3 text animation techniques

A subscriber asked me to write up some text animation techniques, so here are two that you might like to use. These work best when the text plays center screen and your slide doesn’t contain too much else. You wouldn’t use these techniques a lot, or with too much text.

1. Fade in variations of text, one on top of the other

This technique fades in and out three sizes and shades of a word, one after the other. You can see how it looks here.

video file of animation

To create this animation, follow these steps:

    1. Insert a text box from the Drawing toolbar (in PowerPoint 2007 and 2010, go to Insert tab> Text Box), and type your text. Center justify the text by clicking Center on the Formatting toolbar. (In PowerPoint 2007 and 2010, right-click the text box and choose Center from the mini toolbar.)
    2. Click the text box’s outline and copy it to the Clipboard. Paste it two times onto the slide.
    3. Drag the three text boxes apart from each other. Eventually, you’ll place them on top of each other, but it’s much easier to select them when they’re separated. Notice that I have a plain white slide and one word.
    4. Change the properties of the text to create variations. I used 96, 72, and 48 point text, with light gray, dark gray, and black colors. Of course, if you want a different effect, you can do something different.

sample animation

    1. In PowerPoint 2003, choose Slide Show > Custom Animation; in PowerPoint 2007, Animations tab> Custom Animation to display the Custom Animation task pane. In 2010, click the Animations tab.
    2. Select the first text box and choose Add Effect> Entrance> Fade. (If you don’t see the Fade animation, click More Effects to find it.) Set the Speed to fast. Leave the Start as On Click (the default). In PowerPoint 2010, click Add Animation to find the entrance fade animation.
    3. Select the second text box and choose Add Effect> Entrance> Fade. Again set the Speed to fast, but this time set the Start to After Previous.
    4. As soon as the second text box comes in, you want the first one to fade out. So select the first text box again, and choose Add Effect> Exit> Fade. (You may need to choose More Effects to find it.) In 2010, choose it from the Add Animation drop-down list. Set the Speed to Very Fast and the Start to After Previous. (I discovered by trial and error that I wanted the Speed set to Very Fast; otherwise, you wait too long for the third text box to come in.)
    5. Next, you want the third text box to fade in so select it and choose Add Effect> Entrance> Fade. Set the Start to After Previous and the Speed to Very Fast.
    6. Finally, you want the second text box to fade out, leaving just the third text box. Select it, and choose Add Effect (or Add Animation)> Exit> Fade. Set the Start to After Previous and the Speed to Fast.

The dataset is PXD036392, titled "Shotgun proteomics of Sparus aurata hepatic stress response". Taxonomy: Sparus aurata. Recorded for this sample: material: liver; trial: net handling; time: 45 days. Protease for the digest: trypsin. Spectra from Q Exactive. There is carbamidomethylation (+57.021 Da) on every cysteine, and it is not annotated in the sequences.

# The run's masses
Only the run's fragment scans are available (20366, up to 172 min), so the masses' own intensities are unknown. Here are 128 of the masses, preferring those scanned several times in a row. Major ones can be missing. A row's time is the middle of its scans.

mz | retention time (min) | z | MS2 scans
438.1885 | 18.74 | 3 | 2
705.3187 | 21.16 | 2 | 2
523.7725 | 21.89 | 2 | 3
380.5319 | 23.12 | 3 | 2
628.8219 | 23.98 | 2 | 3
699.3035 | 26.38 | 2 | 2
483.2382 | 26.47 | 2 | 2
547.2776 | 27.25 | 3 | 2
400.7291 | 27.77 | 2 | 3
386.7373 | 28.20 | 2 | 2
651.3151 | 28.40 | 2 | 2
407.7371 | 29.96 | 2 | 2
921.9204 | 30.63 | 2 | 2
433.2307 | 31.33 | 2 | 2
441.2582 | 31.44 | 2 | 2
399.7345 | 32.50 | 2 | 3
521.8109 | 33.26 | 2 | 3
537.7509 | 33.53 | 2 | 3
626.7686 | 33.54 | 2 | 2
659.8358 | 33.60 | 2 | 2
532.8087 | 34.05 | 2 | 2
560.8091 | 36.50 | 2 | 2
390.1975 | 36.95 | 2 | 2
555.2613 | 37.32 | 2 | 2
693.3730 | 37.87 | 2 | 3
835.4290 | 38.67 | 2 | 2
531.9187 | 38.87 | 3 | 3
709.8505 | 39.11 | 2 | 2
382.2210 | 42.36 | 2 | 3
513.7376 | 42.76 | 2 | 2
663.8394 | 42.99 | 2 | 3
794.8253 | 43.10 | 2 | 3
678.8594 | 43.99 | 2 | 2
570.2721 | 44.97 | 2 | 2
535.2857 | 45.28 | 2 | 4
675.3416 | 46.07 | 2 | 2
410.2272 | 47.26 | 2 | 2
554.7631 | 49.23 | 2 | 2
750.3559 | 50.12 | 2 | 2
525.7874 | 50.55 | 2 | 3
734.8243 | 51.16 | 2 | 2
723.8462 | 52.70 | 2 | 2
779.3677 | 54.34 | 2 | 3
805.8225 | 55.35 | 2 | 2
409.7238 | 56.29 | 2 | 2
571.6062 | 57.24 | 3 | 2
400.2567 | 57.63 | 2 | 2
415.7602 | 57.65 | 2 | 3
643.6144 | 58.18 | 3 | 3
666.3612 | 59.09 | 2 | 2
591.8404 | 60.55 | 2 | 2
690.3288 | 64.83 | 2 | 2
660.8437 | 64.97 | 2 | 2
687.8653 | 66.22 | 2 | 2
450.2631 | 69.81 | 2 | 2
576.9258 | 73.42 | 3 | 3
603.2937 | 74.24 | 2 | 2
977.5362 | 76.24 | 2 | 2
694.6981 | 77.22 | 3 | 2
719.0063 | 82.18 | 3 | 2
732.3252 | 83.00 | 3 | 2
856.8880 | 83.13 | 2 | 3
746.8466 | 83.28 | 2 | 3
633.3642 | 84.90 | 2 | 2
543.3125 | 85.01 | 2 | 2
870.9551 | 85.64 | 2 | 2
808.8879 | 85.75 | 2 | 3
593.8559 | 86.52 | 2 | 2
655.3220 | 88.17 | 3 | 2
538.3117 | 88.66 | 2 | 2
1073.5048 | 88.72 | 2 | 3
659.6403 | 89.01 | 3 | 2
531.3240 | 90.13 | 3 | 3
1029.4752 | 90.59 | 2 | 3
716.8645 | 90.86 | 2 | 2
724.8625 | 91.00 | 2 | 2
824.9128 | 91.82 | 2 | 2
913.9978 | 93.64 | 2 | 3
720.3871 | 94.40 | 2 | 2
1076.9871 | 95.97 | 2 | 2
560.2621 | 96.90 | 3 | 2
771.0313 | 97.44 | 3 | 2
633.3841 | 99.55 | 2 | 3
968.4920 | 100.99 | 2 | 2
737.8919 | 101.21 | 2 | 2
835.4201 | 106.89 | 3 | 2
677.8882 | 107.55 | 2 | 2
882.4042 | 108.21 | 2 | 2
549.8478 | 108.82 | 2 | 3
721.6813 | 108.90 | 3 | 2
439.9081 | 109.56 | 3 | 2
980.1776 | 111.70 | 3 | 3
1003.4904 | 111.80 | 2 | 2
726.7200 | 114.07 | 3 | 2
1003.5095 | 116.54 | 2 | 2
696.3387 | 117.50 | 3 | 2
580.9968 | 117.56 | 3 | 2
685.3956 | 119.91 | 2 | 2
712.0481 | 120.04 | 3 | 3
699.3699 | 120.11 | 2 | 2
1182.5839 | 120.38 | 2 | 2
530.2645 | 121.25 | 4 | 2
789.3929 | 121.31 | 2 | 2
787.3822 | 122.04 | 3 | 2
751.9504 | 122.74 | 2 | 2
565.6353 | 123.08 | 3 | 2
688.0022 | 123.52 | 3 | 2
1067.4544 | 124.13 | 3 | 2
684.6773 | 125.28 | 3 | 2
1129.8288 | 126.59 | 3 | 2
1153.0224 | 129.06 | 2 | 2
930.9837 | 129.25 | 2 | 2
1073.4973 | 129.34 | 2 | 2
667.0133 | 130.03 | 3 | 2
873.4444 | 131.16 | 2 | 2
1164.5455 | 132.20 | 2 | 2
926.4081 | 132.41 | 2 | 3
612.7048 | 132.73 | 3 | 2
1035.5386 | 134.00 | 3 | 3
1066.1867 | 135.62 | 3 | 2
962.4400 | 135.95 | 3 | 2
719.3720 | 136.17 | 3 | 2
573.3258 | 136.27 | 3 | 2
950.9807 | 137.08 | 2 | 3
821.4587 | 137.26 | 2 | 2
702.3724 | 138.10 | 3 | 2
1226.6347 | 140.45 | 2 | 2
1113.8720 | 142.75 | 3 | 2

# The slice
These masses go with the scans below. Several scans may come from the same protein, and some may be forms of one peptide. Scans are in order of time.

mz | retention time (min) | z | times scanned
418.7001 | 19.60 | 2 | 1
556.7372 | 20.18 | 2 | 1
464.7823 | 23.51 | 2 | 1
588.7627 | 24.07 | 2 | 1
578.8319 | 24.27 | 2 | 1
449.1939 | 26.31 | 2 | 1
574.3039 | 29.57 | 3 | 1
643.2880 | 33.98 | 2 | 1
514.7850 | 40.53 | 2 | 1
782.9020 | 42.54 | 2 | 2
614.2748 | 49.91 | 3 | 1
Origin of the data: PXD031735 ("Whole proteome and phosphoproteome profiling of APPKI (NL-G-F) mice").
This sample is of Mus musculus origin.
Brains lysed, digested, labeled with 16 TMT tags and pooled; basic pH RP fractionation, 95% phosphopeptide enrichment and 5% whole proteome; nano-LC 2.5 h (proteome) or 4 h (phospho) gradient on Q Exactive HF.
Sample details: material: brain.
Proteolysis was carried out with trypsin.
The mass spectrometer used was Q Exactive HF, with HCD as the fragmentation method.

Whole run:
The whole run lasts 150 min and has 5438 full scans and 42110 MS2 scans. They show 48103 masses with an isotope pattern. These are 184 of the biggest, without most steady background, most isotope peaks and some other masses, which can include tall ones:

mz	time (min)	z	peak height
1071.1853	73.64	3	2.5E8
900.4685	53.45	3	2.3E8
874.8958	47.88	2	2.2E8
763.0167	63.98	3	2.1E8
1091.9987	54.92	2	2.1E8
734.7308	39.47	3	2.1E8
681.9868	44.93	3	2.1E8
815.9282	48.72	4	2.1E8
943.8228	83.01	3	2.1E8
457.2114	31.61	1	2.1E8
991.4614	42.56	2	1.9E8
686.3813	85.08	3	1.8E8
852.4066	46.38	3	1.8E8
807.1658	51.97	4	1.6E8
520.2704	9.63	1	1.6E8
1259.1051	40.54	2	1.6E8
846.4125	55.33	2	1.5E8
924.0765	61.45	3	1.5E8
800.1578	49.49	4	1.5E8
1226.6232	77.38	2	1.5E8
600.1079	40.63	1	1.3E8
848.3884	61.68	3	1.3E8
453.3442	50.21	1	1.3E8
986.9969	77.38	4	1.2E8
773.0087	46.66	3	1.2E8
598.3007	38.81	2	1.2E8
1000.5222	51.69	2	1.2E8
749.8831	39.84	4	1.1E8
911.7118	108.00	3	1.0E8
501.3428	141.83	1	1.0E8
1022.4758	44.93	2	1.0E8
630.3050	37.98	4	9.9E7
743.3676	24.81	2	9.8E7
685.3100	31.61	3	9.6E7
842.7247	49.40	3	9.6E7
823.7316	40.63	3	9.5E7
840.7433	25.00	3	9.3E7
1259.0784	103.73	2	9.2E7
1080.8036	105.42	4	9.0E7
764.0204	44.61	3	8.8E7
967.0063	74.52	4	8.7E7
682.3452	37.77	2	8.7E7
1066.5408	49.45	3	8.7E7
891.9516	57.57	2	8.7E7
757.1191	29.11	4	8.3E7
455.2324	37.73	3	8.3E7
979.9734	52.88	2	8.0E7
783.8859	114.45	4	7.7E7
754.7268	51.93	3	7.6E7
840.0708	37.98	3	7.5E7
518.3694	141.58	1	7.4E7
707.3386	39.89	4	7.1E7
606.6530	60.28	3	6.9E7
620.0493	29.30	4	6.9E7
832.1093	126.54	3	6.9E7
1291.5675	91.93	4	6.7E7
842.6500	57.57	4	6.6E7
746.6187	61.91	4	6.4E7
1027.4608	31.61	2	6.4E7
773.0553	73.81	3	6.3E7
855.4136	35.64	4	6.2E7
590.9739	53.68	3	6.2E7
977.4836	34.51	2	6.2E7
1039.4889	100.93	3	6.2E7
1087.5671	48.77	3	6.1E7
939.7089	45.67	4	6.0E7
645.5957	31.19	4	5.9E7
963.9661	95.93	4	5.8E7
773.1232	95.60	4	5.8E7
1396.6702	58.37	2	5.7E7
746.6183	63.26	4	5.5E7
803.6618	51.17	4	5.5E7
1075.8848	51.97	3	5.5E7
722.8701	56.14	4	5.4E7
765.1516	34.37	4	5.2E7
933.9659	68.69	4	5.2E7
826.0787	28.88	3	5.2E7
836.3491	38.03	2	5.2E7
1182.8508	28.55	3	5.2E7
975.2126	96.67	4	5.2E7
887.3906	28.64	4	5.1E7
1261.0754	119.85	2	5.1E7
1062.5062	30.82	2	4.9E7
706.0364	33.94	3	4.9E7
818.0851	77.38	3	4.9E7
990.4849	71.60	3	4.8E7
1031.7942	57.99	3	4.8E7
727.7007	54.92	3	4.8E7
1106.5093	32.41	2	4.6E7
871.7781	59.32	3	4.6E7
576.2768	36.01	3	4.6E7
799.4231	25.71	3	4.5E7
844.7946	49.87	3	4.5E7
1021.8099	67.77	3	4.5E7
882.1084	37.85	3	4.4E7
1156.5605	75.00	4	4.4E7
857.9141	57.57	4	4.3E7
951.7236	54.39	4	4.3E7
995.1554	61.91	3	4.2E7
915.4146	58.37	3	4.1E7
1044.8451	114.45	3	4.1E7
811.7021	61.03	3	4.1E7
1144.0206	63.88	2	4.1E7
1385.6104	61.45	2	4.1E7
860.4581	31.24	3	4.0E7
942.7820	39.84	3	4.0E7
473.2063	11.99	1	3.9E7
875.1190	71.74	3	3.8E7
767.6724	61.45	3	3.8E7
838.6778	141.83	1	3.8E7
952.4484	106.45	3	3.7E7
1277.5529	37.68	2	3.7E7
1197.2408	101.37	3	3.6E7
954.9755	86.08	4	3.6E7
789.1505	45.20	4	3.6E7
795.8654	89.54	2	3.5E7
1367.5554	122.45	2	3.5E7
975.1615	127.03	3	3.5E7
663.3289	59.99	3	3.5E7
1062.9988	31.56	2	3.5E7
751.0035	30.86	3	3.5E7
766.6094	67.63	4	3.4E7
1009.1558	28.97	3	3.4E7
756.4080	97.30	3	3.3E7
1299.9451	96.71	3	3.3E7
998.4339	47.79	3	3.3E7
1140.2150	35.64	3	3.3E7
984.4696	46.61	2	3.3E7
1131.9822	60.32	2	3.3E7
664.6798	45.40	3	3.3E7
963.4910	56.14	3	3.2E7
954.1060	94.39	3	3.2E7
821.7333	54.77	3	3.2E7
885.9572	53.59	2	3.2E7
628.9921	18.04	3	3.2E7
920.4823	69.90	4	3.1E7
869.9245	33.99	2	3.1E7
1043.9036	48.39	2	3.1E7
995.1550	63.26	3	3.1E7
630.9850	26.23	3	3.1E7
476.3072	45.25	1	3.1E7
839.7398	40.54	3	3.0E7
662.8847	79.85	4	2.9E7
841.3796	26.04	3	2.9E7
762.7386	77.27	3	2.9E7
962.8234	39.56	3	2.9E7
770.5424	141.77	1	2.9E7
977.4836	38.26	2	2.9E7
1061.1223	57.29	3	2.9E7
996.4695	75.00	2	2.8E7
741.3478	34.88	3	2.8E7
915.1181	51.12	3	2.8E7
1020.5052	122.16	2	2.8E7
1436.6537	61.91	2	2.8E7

Note: You can always change the order of your animations by selecting an item in the Custom Animation task pane and dragging it to a new location or using the Re-order buttons at the bottom. To display the task pane in PowerPoint 2010, click the Animation Pane button on the Animations tab.

  1. Save your work and test the animation to see what it looks like. Either go into slide show view or click the Play button in the task pane.
  2. To center the three text boxes on top of each other, select all three text boxes. From the Draw toolbar, choose Draw> Align or Distribute> Relative to Slide. (In PowerPoint 2007 and 2010, choose Format tab> Arrange group> Align drop-down list> Align to Slide.)
  3. Now choose Draw> Align or Distribute> Align Center. (In PowerPoint 2007 and 2010, choose Format tab> Arrange group> Align drop-down list> Align Center.)
  4. Choose Draw> Align or Distribute> Align Middle. (In PowerPoint 2007 and 2010, choose Format tab> Arrange group> Align drop-down list> Align Middle.)

Save and try out your animation!

2. Fade in variations of text, one on top of the other plus magnify

You can add another animation to your objects to increase the intensity of the animation. For example, try adding a Magnify entrance effect to all three text boxes. Set the speed the same as the Fade In animation and place the animation in the task pane right after the Fade In. Set the Start to With Previous. You can see how it looks.

video of both animations

3. Typewriter text

You can make text appear letter by letter; to add to the effect, you can add a typewriter sound. You can see the animation here. Sorry, I couldn’t include the sound.

video of typewriter text

Follow these steps:

  1. In PowerPoint 2003, add a text box from the Drawing toolbar (in PowerPoint 2007 and 2010, go to Insert tab> Text Box), and type the text.
  2. Select the text box.
  3. On the Custom Animation task pane, choose Add Effect > Entrance > Appear. In 2010, choose the animation from the Add Animation drop-down list.
  4. In 2010, click the Animation Panebutton. Click the animation item in the task pane. Click the down arrow and choose Effect Options.
  5. On the Effect tab, choose By Letter from the Animate Text drop-down list.
  6. Set the delay between letters. I chose 0.3 seconds.
  7. From the Sound drop-down list, choose Typewriter and click OK.

The Sound drop-down list

Try the animation. I had the following problem — there was no clicking sound for the last letter. That might not bother you, but it bothered me. I solved the problem by adding another letter at the end of the word and making it the same color as the background (so that it was invisible). This worked!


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